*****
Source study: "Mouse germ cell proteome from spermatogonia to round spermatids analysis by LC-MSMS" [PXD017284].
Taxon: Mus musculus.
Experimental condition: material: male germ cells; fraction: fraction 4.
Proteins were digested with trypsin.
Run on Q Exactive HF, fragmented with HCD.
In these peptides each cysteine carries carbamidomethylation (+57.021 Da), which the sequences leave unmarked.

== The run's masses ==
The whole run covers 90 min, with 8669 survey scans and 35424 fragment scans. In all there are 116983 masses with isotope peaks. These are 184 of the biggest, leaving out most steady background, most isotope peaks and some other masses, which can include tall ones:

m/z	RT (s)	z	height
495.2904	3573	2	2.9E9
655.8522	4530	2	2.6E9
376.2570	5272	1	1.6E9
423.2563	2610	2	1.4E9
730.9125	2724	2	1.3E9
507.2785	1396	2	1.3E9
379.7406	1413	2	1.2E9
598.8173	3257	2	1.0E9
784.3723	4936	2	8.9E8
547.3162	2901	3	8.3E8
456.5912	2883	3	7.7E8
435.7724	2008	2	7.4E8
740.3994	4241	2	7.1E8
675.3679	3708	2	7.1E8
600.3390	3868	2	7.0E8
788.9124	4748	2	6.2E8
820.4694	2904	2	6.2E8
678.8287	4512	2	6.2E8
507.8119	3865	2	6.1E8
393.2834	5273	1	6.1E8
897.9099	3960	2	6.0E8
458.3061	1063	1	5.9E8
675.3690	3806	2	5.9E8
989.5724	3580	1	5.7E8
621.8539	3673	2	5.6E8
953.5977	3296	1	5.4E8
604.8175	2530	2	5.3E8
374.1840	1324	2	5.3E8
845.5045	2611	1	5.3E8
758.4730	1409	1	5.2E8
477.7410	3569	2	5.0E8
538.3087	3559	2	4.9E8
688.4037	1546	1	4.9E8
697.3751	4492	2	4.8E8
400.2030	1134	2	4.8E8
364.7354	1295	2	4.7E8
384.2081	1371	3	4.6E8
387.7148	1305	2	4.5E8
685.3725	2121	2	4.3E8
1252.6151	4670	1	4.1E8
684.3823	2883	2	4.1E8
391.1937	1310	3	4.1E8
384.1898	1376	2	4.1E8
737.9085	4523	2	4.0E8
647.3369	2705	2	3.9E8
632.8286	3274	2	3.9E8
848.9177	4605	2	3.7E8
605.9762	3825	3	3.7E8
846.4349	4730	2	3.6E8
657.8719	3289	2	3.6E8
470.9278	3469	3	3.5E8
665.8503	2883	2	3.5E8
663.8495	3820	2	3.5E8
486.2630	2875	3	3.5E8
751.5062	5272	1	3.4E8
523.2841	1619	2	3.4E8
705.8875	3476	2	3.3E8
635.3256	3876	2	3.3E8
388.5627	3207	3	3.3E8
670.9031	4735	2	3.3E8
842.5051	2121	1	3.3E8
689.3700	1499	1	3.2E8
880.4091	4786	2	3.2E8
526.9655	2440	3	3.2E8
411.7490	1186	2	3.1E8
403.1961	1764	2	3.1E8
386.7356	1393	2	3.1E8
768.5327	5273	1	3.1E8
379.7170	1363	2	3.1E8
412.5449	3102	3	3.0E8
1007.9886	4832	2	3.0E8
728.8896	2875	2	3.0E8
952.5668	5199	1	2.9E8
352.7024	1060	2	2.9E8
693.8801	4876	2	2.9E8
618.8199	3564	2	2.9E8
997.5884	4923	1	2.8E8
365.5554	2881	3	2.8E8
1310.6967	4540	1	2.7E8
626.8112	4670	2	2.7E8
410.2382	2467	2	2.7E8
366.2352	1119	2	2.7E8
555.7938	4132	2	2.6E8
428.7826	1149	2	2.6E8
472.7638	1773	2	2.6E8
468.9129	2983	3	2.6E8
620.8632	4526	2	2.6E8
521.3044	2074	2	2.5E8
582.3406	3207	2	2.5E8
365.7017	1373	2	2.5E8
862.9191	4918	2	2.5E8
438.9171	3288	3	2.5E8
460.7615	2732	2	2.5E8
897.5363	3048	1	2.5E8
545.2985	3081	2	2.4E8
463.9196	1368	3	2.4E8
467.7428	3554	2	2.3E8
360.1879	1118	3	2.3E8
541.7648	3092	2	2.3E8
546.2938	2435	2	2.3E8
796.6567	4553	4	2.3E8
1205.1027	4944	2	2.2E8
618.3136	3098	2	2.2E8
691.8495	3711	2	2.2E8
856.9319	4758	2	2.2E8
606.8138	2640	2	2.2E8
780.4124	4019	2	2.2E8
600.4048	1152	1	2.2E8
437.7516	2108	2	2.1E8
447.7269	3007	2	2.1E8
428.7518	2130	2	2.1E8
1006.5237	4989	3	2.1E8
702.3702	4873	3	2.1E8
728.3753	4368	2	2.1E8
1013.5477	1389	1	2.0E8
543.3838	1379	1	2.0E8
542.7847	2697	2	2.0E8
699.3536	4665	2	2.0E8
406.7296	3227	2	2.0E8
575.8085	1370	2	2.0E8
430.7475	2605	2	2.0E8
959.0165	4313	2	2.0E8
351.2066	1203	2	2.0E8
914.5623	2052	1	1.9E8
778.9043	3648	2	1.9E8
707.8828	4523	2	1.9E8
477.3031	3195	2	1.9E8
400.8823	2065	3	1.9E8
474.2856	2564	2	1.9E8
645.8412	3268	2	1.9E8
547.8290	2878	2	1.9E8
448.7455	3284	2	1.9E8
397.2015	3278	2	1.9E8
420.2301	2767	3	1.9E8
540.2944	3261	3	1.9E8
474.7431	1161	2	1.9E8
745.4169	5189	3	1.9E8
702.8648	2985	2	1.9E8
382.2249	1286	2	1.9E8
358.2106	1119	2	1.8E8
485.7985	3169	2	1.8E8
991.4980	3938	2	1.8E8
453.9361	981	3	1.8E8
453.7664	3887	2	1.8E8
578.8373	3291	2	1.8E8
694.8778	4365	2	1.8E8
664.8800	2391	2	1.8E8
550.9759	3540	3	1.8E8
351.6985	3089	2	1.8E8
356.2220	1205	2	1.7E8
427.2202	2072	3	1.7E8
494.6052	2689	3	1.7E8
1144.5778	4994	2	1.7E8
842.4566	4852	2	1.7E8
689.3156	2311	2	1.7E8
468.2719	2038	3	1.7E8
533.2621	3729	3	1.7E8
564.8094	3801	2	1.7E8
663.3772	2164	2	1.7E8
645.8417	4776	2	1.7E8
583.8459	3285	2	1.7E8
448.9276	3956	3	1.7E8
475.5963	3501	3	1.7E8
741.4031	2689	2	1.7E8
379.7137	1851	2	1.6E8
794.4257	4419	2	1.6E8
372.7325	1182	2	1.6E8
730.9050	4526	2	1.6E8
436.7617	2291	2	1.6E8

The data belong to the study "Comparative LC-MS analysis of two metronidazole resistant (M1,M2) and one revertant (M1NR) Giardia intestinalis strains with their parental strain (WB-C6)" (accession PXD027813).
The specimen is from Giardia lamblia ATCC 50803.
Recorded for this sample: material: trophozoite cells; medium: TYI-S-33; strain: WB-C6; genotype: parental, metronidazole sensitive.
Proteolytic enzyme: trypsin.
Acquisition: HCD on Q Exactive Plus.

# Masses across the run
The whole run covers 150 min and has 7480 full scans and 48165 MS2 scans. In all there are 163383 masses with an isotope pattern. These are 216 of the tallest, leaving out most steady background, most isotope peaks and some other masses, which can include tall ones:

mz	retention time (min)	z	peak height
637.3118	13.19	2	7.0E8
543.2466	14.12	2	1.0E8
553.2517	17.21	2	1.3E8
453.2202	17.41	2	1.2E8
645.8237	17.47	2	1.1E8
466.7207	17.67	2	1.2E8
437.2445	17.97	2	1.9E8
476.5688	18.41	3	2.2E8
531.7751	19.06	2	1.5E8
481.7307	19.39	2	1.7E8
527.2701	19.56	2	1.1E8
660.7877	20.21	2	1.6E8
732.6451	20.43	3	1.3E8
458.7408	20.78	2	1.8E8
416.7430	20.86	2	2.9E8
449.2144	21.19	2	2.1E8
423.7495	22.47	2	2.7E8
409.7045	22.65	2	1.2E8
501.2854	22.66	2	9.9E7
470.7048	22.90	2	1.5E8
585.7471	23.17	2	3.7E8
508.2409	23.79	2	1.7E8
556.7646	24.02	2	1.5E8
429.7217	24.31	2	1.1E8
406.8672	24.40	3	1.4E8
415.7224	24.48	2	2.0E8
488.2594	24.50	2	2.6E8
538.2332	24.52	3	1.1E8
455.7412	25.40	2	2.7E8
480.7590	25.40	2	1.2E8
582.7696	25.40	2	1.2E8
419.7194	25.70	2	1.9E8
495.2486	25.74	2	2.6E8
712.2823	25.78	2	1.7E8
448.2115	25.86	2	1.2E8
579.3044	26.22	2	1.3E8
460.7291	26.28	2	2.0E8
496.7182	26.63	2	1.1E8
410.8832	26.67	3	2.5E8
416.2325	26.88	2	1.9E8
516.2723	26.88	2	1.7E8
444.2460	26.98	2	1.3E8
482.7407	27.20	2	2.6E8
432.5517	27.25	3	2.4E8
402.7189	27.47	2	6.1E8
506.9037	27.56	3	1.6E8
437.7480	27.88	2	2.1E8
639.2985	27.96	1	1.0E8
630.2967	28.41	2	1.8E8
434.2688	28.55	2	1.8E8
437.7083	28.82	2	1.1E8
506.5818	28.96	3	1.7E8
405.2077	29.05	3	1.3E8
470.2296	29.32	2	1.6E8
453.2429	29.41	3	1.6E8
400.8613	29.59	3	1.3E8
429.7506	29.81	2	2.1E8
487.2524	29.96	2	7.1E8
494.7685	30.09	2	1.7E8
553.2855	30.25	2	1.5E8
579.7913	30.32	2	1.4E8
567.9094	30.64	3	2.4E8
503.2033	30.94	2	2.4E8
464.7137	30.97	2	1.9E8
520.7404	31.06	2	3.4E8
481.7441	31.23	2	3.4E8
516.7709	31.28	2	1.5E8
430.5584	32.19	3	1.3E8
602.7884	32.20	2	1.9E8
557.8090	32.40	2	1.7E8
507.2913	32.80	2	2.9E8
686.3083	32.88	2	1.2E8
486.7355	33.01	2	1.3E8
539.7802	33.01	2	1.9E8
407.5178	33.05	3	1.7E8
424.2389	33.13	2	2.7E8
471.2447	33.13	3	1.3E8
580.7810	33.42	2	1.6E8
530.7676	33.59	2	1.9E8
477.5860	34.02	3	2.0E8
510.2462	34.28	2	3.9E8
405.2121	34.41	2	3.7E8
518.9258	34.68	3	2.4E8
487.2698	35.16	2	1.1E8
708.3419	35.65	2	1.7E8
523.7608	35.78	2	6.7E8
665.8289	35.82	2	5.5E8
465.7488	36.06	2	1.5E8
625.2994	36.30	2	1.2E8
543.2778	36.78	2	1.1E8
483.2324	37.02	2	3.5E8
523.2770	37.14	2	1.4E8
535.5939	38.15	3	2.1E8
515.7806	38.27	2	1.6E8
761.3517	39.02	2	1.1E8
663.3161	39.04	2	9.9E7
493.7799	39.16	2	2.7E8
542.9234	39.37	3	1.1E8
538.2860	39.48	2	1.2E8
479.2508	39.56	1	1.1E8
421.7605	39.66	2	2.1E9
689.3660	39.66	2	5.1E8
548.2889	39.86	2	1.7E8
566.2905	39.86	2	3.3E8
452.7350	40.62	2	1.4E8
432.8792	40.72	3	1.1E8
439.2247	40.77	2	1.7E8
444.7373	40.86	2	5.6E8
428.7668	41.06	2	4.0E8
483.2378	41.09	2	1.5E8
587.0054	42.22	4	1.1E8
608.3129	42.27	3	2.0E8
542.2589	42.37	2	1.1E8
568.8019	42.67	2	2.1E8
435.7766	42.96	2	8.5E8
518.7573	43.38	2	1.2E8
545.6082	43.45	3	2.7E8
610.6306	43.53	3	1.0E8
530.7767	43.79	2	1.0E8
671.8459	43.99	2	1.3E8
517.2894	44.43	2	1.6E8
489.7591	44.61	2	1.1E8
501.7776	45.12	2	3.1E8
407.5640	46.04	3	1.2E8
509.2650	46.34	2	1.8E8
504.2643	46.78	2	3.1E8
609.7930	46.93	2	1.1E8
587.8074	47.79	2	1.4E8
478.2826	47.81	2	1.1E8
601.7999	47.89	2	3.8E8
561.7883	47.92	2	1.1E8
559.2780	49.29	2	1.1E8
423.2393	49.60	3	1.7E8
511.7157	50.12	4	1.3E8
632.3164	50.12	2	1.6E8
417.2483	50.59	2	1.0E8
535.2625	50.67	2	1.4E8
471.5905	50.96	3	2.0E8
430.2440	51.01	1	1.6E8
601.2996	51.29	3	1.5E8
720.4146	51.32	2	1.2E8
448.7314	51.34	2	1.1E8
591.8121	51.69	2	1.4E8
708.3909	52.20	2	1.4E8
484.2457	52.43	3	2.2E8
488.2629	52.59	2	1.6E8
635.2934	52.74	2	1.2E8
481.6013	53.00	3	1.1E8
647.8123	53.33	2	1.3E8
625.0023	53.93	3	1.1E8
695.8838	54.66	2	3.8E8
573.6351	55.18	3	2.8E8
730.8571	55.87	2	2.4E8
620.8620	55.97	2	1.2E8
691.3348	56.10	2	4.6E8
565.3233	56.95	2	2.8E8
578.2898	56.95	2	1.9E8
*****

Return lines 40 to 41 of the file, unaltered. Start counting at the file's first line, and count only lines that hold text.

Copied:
477.7410	3569	2	5.0E8
538.3087	3559	2	4.9E8